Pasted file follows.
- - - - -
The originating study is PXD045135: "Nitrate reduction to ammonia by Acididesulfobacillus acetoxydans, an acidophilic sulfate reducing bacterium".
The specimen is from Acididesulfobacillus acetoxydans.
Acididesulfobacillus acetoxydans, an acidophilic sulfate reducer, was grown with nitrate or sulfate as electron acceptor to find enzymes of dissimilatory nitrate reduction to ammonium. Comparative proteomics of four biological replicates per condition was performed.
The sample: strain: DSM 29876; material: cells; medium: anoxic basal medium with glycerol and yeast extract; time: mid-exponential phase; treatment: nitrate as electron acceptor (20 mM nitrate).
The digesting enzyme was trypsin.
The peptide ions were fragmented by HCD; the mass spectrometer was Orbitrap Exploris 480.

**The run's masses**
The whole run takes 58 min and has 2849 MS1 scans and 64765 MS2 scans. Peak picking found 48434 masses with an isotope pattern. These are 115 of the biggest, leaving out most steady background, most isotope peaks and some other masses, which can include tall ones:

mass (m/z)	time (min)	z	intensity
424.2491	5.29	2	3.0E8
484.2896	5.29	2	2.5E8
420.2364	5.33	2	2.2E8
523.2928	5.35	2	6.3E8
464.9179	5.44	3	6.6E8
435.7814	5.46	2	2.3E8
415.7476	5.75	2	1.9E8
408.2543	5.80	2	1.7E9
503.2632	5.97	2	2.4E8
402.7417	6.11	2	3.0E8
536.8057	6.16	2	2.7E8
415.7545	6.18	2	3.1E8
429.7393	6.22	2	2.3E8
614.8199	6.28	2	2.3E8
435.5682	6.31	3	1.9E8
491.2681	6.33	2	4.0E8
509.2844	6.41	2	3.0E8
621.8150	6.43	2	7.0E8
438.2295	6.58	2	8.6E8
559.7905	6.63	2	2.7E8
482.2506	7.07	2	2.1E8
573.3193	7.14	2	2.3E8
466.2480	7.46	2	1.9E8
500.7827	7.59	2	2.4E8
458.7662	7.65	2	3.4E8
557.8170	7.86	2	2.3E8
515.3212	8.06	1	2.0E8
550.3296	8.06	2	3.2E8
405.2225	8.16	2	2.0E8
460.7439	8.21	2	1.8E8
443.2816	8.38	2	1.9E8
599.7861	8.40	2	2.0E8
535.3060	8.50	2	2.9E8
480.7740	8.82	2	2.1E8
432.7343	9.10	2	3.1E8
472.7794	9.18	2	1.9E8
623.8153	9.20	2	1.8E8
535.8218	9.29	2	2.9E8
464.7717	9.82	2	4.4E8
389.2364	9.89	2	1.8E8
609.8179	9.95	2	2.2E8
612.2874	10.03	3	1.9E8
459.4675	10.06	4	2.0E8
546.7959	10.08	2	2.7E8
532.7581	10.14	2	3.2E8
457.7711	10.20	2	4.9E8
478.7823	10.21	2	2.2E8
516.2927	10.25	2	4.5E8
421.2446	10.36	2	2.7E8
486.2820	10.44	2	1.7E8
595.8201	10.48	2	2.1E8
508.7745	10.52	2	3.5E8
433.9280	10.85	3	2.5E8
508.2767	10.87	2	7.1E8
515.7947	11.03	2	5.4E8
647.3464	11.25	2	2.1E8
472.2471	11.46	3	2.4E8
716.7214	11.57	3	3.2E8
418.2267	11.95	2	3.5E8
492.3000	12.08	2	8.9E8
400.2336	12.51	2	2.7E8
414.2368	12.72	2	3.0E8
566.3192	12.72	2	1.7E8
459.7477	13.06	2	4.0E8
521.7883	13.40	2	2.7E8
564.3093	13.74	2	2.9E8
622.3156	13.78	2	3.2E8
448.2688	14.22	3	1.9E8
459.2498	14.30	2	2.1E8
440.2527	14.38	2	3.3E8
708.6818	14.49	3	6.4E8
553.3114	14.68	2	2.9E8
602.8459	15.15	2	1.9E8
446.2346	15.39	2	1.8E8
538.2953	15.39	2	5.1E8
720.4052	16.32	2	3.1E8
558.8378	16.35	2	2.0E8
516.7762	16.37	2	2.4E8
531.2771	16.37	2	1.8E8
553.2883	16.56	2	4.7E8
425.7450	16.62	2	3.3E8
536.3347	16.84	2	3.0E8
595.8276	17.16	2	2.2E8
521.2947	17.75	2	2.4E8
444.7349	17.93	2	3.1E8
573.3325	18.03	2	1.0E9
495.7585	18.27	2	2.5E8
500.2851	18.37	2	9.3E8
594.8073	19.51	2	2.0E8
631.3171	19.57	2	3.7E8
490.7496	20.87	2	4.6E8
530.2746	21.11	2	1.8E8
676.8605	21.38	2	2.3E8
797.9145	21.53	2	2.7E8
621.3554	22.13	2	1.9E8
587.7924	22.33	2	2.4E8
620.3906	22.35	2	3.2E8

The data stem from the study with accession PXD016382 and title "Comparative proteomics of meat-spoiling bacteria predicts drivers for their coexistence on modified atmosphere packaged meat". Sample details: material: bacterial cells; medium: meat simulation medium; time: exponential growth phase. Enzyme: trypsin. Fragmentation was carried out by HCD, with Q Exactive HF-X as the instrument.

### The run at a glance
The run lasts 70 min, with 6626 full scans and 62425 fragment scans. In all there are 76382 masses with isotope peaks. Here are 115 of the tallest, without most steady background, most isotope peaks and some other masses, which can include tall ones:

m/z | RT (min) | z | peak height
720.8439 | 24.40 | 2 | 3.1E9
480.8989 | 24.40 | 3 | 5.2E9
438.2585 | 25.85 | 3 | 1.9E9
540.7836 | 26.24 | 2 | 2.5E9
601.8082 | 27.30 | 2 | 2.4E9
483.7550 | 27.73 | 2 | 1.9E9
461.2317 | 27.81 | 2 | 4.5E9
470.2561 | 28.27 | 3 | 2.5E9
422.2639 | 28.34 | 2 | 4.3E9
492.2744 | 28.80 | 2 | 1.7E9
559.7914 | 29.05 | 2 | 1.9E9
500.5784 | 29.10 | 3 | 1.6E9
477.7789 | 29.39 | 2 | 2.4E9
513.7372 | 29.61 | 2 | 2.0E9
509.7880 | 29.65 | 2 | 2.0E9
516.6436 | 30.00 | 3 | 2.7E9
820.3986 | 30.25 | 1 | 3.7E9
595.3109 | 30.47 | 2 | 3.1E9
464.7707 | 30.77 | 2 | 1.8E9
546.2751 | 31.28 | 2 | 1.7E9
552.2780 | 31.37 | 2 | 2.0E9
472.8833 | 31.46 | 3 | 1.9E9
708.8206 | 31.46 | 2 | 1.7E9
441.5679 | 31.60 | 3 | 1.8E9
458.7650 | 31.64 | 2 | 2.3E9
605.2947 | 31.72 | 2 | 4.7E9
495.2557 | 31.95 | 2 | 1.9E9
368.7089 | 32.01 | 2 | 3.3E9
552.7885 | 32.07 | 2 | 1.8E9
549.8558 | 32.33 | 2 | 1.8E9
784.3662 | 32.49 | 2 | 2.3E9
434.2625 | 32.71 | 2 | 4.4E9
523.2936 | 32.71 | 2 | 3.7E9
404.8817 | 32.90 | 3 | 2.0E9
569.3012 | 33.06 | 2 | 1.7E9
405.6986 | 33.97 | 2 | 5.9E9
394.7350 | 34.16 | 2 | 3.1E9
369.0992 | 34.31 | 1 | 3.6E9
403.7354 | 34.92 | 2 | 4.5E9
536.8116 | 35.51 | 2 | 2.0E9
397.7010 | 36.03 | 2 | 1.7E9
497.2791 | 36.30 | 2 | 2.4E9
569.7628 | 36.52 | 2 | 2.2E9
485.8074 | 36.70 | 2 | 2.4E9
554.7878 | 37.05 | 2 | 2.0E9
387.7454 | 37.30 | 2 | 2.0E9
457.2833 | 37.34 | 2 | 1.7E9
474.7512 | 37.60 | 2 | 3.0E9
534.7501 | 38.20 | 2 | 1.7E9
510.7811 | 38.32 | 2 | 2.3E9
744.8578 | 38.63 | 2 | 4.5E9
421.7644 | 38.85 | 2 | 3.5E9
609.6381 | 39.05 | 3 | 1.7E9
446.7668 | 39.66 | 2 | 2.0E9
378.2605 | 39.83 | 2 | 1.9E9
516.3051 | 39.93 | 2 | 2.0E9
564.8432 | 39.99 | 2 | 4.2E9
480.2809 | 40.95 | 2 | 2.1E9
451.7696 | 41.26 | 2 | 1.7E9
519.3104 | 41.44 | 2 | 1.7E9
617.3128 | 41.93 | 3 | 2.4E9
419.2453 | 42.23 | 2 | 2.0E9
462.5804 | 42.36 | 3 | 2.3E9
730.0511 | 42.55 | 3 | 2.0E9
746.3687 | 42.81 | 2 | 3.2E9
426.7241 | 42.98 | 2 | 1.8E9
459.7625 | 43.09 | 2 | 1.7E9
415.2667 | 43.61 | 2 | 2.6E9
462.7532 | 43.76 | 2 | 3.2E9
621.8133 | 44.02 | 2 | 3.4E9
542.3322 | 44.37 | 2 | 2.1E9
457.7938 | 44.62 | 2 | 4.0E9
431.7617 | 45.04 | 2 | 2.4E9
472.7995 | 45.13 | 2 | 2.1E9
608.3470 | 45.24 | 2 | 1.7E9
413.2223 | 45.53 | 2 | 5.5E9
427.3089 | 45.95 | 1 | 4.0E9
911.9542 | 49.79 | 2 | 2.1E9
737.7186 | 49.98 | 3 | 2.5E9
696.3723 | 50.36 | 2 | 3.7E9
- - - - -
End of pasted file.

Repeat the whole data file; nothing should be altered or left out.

The originating study is PXD045135: "Nitrate reduction to ammonia by Acididesulfobacillus acetoxydans, an acidophilic sulfate reducing bacterium".
The specimen is from Acididesulfobacillus acetoxydans.
Acididesulfobacillus acetoxydans, an acidophilic sulfate reducer, was grown with nitrate or sulfate as electron acceptor to find enzymes of dissimilatory nitrate reduction to ammonium. Comparative proteomics of four biological replicates per condition was performed.
The sample: strain: DSM 29876; material: cells; medium: anoxic basal medium with glycerol and yeast extract; time: mid-exponential phase; treatment: nitrate as electron acceptor (20 mM nitrate).
The digesting enzyme was trypsin.
The peptide ions were fragmented by HCD; the mass spectrometer was Orbitrap Exploris 480.

**The run's masses**
The whole run takes 58 min and has 2849 MS1 scans and 64765 MS2 scans. Peak picking found 48434 masses with an isotope pattern. These are 115 of the biggest, leaving out most steady background, most isotope peaks and some other masses, which can include tall ones:

mass (m/z)	time (min)	z	intensity
424.2491	5.29	2	3.0E8
484.2896	5.29	2	2.5E8
420.2364	5.33	2	2.2E8
523.2928	5.35	2	6.3E8
464.9179	5.44	3	6.6E8
435.7814	5.46	2	2.3E8
415.7476	5.75	2	1.9E8
408.2543	5.80	2	1.7E9
503.2632	5.97	2	2.4E8
402.7417	6.11	2	3.0E8
536.8057	6.16	2	2.7E8
415.7545	6.18	2	3.1E8
429.7393	6.22	2	2.3E8
614.8199	6.28	2	2.3E8
435.5682	6.31	3	1.9E8
491.2681	6.33	2	4.0E8
509.2844	6.41	2	3.0E8
621.8150	6.43	2	7.0E8
438.2295	6.58	2	8.6E8
559.7905	6.63	2	2.7E8
482.2506	7.07	2	2.1E8
573.3193	7.14	2	2.3E8
466.2480	7.46	2	1.9E8
500.7827	7.59	2	2.4E8
458.7662	7.65	2	3.4E8
557.8170	7.86	2	2.3E8
515.3212	8.06	1	2.0E8
550.3296	8.06	2	3.2E8
405.2225	8.16	2	2.0E8
460.7439	8.21	2	1.8E8
443.2816	8.38	2	1.9E8
599.7861	8.40	2	2.0E8
535.3060	8.50	2	2.9E8
480.7740	8.82	2	2.1E8
432.7343	9.10	2	3.1E8
472.7794	9.18	2	1.9E8
623.8153	9.20	2	1.8E8
535.8218	9.29	2	2.9E8
464.7717	9.82	2	4.4E8
389.2364	9.89	2	1.8E8
609.8179	9.95	2	2.2E8
612.2874	10.03	3	1.9E8
459.4675	10.06	4	2.0E8
546.7959	10.08	2	2.7E8
532.7581	10.14	2	3.2E8
457.7711	10.20	2	4.9E8
478.7823	10.21	2	2.2E8
516.2927	10.25	2	4.5E8
421.2446	10.36	2	2.7E8
486.2820	10.44	2	1.7E8
595.8201	10.48	2	2.1E8
508.7745	10.52	2	3.5E8
433.9280	10.85	3	2.5E8
508.2767	10.87	2	7.1E8
515.7947	11.03	2	5.4E8
647.3464	11.25	2	2.1E8
472.2471	11.46	3	2.4E8
716.7214	11.57	3	3.2E8
418.2267	11.95	2	3.5E8
492.3000	12.08	2	8.9E8
400.2336	12.51	2	2.7E8
414.2368	12.72	2	3.0E8
566.3192	12.72	2	1.7E8
459.7477	13.06	2	4.0E8
521.7883	13.40	2	2.7E8
564.3093	13.74	2	2.9E8
622.3156	13.78	2	3.2E8
448.2688	14.22	3	1.9E8
459.2498	14.30	2	2.1E8
440.2527	14.38	2	3.3E8
708.6818	14.49	3	6.4E8
553.3114	14.68	2	2.9E8
602.8459	15.15	2	1.9E8
446.2346	15.39	2	1.8E8
538.2953	15.39	2	5.1E8
720.4052	16.32	2	3.1E8
558.8378	16.35	2	2.0E8
516.7762	16.37	2	2.4E8
531.2771	16.37	2	1.8E8
553.2883	16.56	2	4.7E8
425.7450	16.62	2	3.3E8
536.3347	16.84	2	3.0E8
595.8276	17.16	2	2.2E8
521.2947	17.75	2	2.4E8
444.7349	17.93	2	3.1E8
573.3325	18.03	2	1.0E9
495.7585	18.27	2	2.5E8
500.2851	18.37	2	9.3E8
594.8073	19.51	2	2.0E8
631.3171	19.57	2	3.7E8
490.7496	20.87	2	4.6E8
530.2746	21.11	2	1.8E8
676.8605	21.38	2	2.3E8
797.9145	21.53	2	2.7E8
621.3554	22.13	2	1.9E8
587.7924	22.33	2	2.4E8
620.3906	22.35	2	3.2E8

The data stem from the study with accession PXD016382 and title "Comparative proteomics of meat-spoiling bacteria predicts drivers for their coexistence on modified atmosphere packaged meat". Sample details: material: bacterial cells; medium: meat simulation medium; time: exponential growth phase. Enzyme: trypsin. Fragmentation was carried out by HCD, with Q Exactive HF-X as the instrument.

### The run at a glance
The run lasts 70 min, with 6626 full scans and 62425 fragment scans. In all there are 76382 masses with isotope peaks. Here are 115 of the tallest, without most steady background, most isotope peaks and some other masses, which can include tall ones:

m/z | RT (min) | z | peak height
720.8439 | 24.40 | 2 | 3.1E9
480.8989 | 24.40 | 3 | 5.2E9
438.2585 | 25.85 | 3 | 1.9E9
540.7836 | 26.24 | 2 | 2.5E9
601.8082 | 27.30 | 2 | 2.4E9
483.7550 | 27.73 | 2 | 1.9E9
461.2317 | 27.81 | 2 | 4.5E9
470.2561 | 28.27 | 3 | 2.5E9
422.2639 | 28.34 | 2 | 4.3E9
492.2744 | 28.80 | 2 | 1.7E9
559.7914 | 29.05 | 2 | 1.9E9
500.5784 | 29.10 | 3 | 1.6E9
477.7789 | 29.39 | 2 | 2.4E9
513.7372 | 29.61 | 2 | 2.0E9
509.7880 | 29.65 | 2 | 2.0E9
516.6436 | 30.00 | 3 | 2.7E9
820.3986 | 30.25 | 1 | 3.7E9
595.3109 | 30.47 | 2 | 3.1E9
464.7707 | 30.77 | 2 | 1.8E9
546.2751 | 31.28 | 2 | 1.7E9
552.2780 | 31.37 | 2 | 2.0E9
472.8833 | 31.46 | 3 | 1.9E9
708.8206 | 31.46 | 2 | 1.7E9
441.5679 | 31.60 | 3 | 1.8E9
458.7650 | 31.64 | 2 | 2.3E9
605.2947 | 31.72 | 2 | 4.7E9
495.2557 | 31.95 | 2 | 1.9E9
368.7089 | 32.01 | 2 | 3.3E9
552.7885 | 32.07 | 2 | 1.8E9
549.8558 | 32.33 | 2 | 1.8E9
784.3662 | 32.49 | 2 | 2.3E9
434.2625 | 32.71 | 2 | 4.4E9
523.2936 | 32.71 | 2 | 3.7E9
404.8817 | 32.90 | 3 | 2.0E9
569.3012 | 33.06 | 2 | 1.7E9
405.6986 | 33.97 | 2 | 5.9E9
394.7350 | 34.16 | 2 | 3.1E9
369.0992 | 34.31 | 1 | 3.6E9
403.7354 | 34.92 | 2 | 4.5E9
536.8116 | 35.51 | 2 | 2.0E9
397.7010 | 36.03 | 2 | 1.7E9
497.2791 | 36.30 | 2 | 2.4E9
569.7628 | 36.52 | 2 | 2.2E9
485.8074 | 36.70 | 2 | 2.4E9
554.7878 | 37.05 | 2 | 2.0E9
387.7454 | 37.30 | 2 | 2.0E9
457.2833 | 37.34 | 2 | 1.7E9
474.7512 | 37.60 | 2 | 3.0E9
534.7501 | 38.20 | 2 | 1.7E9
510.7811 | 38.32 | 2 | 2.3E9
744.8578 | 38.63 | 2 | 4.5E9
421.7644 | 38.85 | 2 | 3.5E9
609.6381 | 39.05 | 3 | 1.7E9
446.7668 | 39.66 | 2 | 2.0E9
378.2605 | 39.83 | 2 | 1.9E9
516.3051 | 39.93 | 2 | 2.0E9
564.8432 | 39.99 | 2 | 4.2E9
480.2809 | 40.95 | 2 | 2.1E9
451.7696 | 41.26 | 2 | 1.7E9
519.3104 | 41.44 | 2 | 1.7E9
617.3128 | 41.93 | 3 | 2.4E9
419.2453 | 42.23 | 2 | 2.0E9
462.5804 | 42.36 | 3 | 2.3E9
730.0511 | 42.55 | 3 | 2.0E9
746.3687 | 42.81 | 2 | 3.2E9
426.7241 | 42.98 | 2 | 1.8E9
459.7625 | 43.09 | 2 | 1.7E9
415.2667 | 43.61 | 2 | 2.6E9
462.7532 | 43.76 | 2 | 3.2E9
621.8133 | 44.02 | 2 | 3.4E9
542.3322 | 44.37 | 2 | 2.1E9
457.7938 | 44.62 | 2 | 4.0E9
431.7617 | 45.04 | 2 | 2.4E9
472.7995 | 45.13 | 2 | 2.1E9
608.3470 | 45.24 | 2 | 1.7E9
413.2223 | 45.53 | 2 | 5.5E9
427.3089 | 45.95 | 1 | 4.0E9
911.9542 | 49.79 | 2 | 2.1E9
737.7186 | 49.98 | 3 | 2.5E9
696.3723 | 50.36 | 2 | 3.7E9